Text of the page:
HAPPY: You touched on how you almost broke up and it was a tense time for you all, now that you’ve returned you’ve recognised that being together and being on the road and performing together is actually where you belong. Do you think because of that these next live shows are going to bring something different?

PADDY: I reckon there’s always been this quality in the band that people have been able to resonate with, whether or not they like our music, because whether you like our music or not…the band is the real deal.  It’s totally DIY and independent and we do everything ourselves from making our tour posters to producing our video clips. And also that all five of us were all best mates before…before Beaker had even bought a drum kit, to not knowing who The Beatles were kind of thing.  More destined to become a footy player…we were all mates before we were a band so when people see the band on stage, people can get a sense of it not just being thrown together.

HAPPY: And so going into collaborating with REMI – Something Strange is totally incredible, the reverb is insane, the guitar solos just as much. The whole track seems to run with these little licks of soul into such a voluptuous sound…was this the original intent?

PADDY: You know Bootsy Collins? [I was treated here to a truly mind-blowing rendition of the funk master’s own “I’d Rather Be With You“…cheers Paddy, may I never forget] we really wanted to get our sexy sperm lava, lots of wahh…nice and sleazy and sexy track.

HAPPY: And having REMI in there, takes the sound to another place of hip-hop.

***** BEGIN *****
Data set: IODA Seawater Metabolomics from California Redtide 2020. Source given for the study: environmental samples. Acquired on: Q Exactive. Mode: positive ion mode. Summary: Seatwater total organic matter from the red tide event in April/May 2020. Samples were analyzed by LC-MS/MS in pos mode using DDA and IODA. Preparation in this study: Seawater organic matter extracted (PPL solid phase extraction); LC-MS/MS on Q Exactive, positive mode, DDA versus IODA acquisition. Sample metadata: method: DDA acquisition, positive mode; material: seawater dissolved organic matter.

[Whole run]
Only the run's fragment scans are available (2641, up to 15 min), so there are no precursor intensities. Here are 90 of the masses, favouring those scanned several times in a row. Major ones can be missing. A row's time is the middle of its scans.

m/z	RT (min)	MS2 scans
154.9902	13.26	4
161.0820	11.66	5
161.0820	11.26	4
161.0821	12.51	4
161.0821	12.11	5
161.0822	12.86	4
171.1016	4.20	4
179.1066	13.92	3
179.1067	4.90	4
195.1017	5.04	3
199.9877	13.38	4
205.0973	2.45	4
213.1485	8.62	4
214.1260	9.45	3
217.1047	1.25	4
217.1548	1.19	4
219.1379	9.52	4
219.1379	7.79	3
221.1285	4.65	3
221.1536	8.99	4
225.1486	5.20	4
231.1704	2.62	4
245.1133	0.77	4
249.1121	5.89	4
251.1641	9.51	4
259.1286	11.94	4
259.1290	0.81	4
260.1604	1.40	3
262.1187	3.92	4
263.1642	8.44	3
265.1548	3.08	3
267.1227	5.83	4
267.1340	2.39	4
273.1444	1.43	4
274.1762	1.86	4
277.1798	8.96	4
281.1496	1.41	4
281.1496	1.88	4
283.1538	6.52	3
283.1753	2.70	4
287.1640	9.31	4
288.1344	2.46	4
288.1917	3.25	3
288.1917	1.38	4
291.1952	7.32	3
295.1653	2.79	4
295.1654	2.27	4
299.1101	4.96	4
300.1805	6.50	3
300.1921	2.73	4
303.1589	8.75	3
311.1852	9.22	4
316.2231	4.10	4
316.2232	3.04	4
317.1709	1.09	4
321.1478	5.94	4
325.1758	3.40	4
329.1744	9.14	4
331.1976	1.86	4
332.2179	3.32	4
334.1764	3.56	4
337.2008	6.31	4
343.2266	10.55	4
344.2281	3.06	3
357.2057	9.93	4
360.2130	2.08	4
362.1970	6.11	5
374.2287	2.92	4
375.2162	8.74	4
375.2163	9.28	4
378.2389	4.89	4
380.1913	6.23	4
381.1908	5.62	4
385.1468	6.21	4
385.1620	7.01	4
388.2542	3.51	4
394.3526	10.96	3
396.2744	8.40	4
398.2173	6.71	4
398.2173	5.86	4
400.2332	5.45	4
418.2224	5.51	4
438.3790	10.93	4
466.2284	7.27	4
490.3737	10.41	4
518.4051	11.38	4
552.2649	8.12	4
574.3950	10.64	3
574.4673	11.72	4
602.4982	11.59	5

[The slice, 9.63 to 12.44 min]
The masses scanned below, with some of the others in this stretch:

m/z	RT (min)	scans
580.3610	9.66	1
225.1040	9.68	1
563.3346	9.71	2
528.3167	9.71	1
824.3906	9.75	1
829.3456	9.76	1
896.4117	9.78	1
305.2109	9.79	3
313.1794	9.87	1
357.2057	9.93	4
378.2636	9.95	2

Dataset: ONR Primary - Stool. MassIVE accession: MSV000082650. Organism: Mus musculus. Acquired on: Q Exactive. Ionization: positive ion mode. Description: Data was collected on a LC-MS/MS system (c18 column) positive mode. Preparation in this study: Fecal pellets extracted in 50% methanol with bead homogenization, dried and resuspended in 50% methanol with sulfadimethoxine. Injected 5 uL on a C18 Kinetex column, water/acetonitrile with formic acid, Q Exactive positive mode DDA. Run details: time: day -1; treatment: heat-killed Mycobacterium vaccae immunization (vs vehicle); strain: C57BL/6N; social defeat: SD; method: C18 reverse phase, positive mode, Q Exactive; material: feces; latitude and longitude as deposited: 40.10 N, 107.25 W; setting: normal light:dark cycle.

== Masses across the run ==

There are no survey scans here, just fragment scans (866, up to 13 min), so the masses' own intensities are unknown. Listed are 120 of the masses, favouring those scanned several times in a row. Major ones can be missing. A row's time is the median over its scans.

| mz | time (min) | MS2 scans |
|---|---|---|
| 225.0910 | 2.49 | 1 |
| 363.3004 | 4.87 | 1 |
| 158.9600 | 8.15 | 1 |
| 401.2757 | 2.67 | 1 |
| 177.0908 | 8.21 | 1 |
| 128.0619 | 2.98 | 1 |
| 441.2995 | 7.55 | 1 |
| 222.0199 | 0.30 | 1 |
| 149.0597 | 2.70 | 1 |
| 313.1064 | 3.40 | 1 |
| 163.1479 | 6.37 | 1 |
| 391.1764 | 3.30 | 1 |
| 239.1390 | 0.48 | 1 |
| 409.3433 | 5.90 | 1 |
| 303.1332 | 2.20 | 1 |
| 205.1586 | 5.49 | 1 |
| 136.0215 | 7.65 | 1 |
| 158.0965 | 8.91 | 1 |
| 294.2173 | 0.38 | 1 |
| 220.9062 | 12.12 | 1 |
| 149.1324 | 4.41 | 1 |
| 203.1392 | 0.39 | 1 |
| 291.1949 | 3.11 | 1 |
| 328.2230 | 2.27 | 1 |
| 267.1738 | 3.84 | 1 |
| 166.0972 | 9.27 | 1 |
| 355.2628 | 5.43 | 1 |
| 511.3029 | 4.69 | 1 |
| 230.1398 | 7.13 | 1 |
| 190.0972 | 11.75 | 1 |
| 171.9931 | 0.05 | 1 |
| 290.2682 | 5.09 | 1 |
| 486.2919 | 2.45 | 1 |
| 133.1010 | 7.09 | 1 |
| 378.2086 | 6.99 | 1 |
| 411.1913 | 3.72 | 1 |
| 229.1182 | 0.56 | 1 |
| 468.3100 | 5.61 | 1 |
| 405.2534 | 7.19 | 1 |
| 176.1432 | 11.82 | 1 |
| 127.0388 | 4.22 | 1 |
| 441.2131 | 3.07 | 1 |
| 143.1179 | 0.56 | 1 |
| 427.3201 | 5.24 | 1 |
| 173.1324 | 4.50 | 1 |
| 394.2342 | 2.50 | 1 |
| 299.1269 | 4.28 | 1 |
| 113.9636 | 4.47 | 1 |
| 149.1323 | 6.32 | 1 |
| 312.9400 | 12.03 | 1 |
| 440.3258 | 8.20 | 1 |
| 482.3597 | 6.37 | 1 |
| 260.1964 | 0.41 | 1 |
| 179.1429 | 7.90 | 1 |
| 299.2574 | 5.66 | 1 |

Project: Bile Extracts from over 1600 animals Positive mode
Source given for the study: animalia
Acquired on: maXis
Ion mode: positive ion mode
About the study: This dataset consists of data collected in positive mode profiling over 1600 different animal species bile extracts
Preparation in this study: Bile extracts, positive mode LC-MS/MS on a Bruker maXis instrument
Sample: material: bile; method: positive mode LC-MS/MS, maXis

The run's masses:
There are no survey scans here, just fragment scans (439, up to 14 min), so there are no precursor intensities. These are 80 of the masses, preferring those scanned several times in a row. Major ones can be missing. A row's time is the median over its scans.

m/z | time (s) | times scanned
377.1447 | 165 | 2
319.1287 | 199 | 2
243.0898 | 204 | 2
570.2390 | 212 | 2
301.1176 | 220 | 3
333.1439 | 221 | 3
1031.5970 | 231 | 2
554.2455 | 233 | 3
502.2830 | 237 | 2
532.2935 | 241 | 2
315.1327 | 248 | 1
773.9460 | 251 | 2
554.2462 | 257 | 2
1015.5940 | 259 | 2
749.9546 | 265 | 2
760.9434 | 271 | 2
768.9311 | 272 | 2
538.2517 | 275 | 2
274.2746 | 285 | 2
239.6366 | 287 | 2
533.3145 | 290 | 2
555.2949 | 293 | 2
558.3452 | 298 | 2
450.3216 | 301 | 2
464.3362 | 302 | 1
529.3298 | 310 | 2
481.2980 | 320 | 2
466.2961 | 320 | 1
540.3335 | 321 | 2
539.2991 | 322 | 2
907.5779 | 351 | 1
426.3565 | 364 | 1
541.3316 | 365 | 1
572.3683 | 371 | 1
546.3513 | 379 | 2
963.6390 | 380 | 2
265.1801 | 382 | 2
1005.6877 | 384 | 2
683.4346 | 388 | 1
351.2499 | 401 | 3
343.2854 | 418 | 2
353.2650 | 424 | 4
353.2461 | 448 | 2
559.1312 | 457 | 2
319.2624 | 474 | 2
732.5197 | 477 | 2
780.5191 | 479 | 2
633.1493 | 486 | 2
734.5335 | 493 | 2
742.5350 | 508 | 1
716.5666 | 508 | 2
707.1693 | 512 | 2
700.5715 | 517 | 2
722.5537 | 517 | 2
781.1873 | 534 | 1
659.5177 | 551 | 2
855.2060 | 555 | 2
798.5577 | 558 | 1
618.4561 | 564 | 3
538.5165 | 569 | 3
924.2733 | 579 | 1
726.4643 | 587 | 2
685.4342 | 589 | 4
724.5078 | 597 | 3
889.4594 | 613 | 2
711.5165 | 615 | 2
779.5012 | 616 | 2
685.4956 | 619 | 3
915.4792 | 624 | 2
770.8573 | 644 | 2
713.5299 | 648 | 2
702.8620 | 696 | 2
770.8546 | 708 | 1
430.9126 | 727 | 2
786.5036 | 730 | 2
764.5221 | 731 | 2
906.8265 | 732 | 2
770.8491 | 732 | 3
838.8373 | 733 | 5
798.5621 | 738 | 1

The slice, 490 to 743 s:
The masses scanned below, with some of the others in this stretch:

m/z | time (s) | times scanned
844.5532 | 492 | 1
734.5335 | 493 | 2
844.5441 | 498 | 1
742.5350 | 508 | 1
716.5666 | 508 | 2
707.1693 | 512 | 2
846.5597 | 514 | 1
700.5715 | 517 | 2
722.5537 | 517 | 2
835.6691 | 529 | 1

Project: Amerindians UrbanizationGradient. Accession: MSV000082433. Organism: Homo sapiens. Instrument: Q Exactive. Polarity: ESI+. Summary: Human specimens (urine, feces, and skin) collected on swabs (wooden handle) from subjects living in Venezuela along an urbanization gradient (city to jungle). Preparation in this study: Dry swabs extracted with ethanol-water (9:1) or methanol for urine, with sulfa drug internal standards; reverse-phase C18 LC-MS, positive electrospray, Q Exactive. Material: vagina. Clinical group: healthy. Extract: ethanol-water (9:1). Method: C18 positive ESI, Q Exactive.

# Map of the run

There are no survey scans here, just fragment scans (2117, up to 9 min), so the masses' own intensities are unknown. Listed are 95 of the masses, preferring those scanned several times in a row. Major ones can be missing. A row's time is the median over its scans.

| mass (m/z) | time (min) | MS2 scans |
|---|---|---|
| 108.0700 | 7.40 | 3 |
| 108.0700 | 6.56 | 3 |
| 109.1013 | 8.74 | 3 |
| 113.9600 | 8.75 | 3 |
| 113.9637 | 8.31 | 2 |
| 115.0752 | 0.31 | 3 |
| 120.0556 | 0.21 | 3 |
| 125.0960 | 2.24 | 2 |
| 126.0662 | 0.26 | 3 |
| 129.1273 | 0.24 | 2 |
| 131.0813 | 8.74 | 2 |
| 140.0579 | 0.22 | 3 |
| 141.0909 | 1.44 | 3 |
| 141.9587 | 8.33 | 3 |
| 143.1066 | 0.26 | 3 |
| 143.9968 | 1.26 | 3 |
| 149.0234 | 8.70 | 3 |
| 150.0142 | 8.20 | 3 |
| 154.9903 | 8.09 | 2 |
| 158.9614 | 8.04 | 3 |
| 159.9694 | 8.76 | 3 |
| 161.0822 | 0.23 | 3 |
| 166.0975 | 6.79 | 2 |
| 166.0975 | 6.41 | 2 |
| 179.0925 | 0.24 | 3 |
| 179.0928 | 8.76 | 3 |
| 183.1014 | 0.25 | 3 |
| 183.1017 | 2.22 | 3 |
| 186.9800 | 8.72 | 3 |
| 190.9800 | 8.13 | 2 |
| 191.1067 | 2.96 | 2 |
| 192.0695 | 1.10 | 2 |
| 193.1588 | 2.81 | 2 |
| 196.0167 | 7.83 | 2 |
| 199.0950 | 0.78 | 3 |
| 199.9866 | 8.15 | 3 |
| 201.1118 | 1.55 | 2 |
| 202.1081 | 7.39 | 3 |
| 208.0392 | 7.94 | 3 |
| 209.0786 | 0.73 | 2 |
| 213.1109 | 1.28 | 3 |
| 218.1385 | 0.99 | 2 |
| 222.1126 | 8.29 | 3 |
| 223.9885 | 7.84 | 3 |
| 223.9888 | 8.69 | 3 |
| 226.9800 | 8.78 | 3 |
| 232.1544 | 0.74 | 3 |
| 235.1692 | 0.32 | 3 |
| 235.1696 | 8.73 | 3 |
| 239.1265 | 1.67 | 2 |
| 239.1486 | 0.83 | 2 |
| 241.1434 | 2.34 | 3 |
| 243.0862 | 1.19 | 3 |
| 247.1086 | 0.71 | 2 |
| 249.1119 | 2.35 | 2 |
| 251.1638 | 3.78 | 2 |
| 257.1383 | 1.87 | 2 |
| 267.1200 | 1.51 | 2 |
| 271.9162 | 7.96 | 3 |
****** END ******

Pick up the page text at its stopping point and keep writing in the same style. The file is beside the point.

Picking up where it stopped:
PADDY: I think having REMI on the record really breaks it up and adds a whole other element. I’d always been a fan of REMI’s and what he’s all about. He’s not just Aussie hip hop, not like backyard barbecue rap, what he’s done really stands on its own.  World music, all the issue’s he’s tackling and then Sensible J’s production on all of his gear is magic.  If you’ve heard his new record, its no wonder it’s getting the froth that it’s getting.  

The way that it came together though was fairly organic, like I’d met him a few times here and there at gigs and what not and had a few mutual friends.  And then he kind of gave me a call out of the blue and said he was in Sydney and that they needed a drum kit for a gig that night. And I said ‘sure come swing by our studio, I’m just here working on a beat’ and he came by and we rolled up a spliff and I showed him what we were working on, which was Something Strange, and he was getting down to it.  I could see he was into it, and so I just asked ‘do you want to jump on it’ and he just said ‘Fuckin’ aye’ and then that was it.  Mutual dope respect.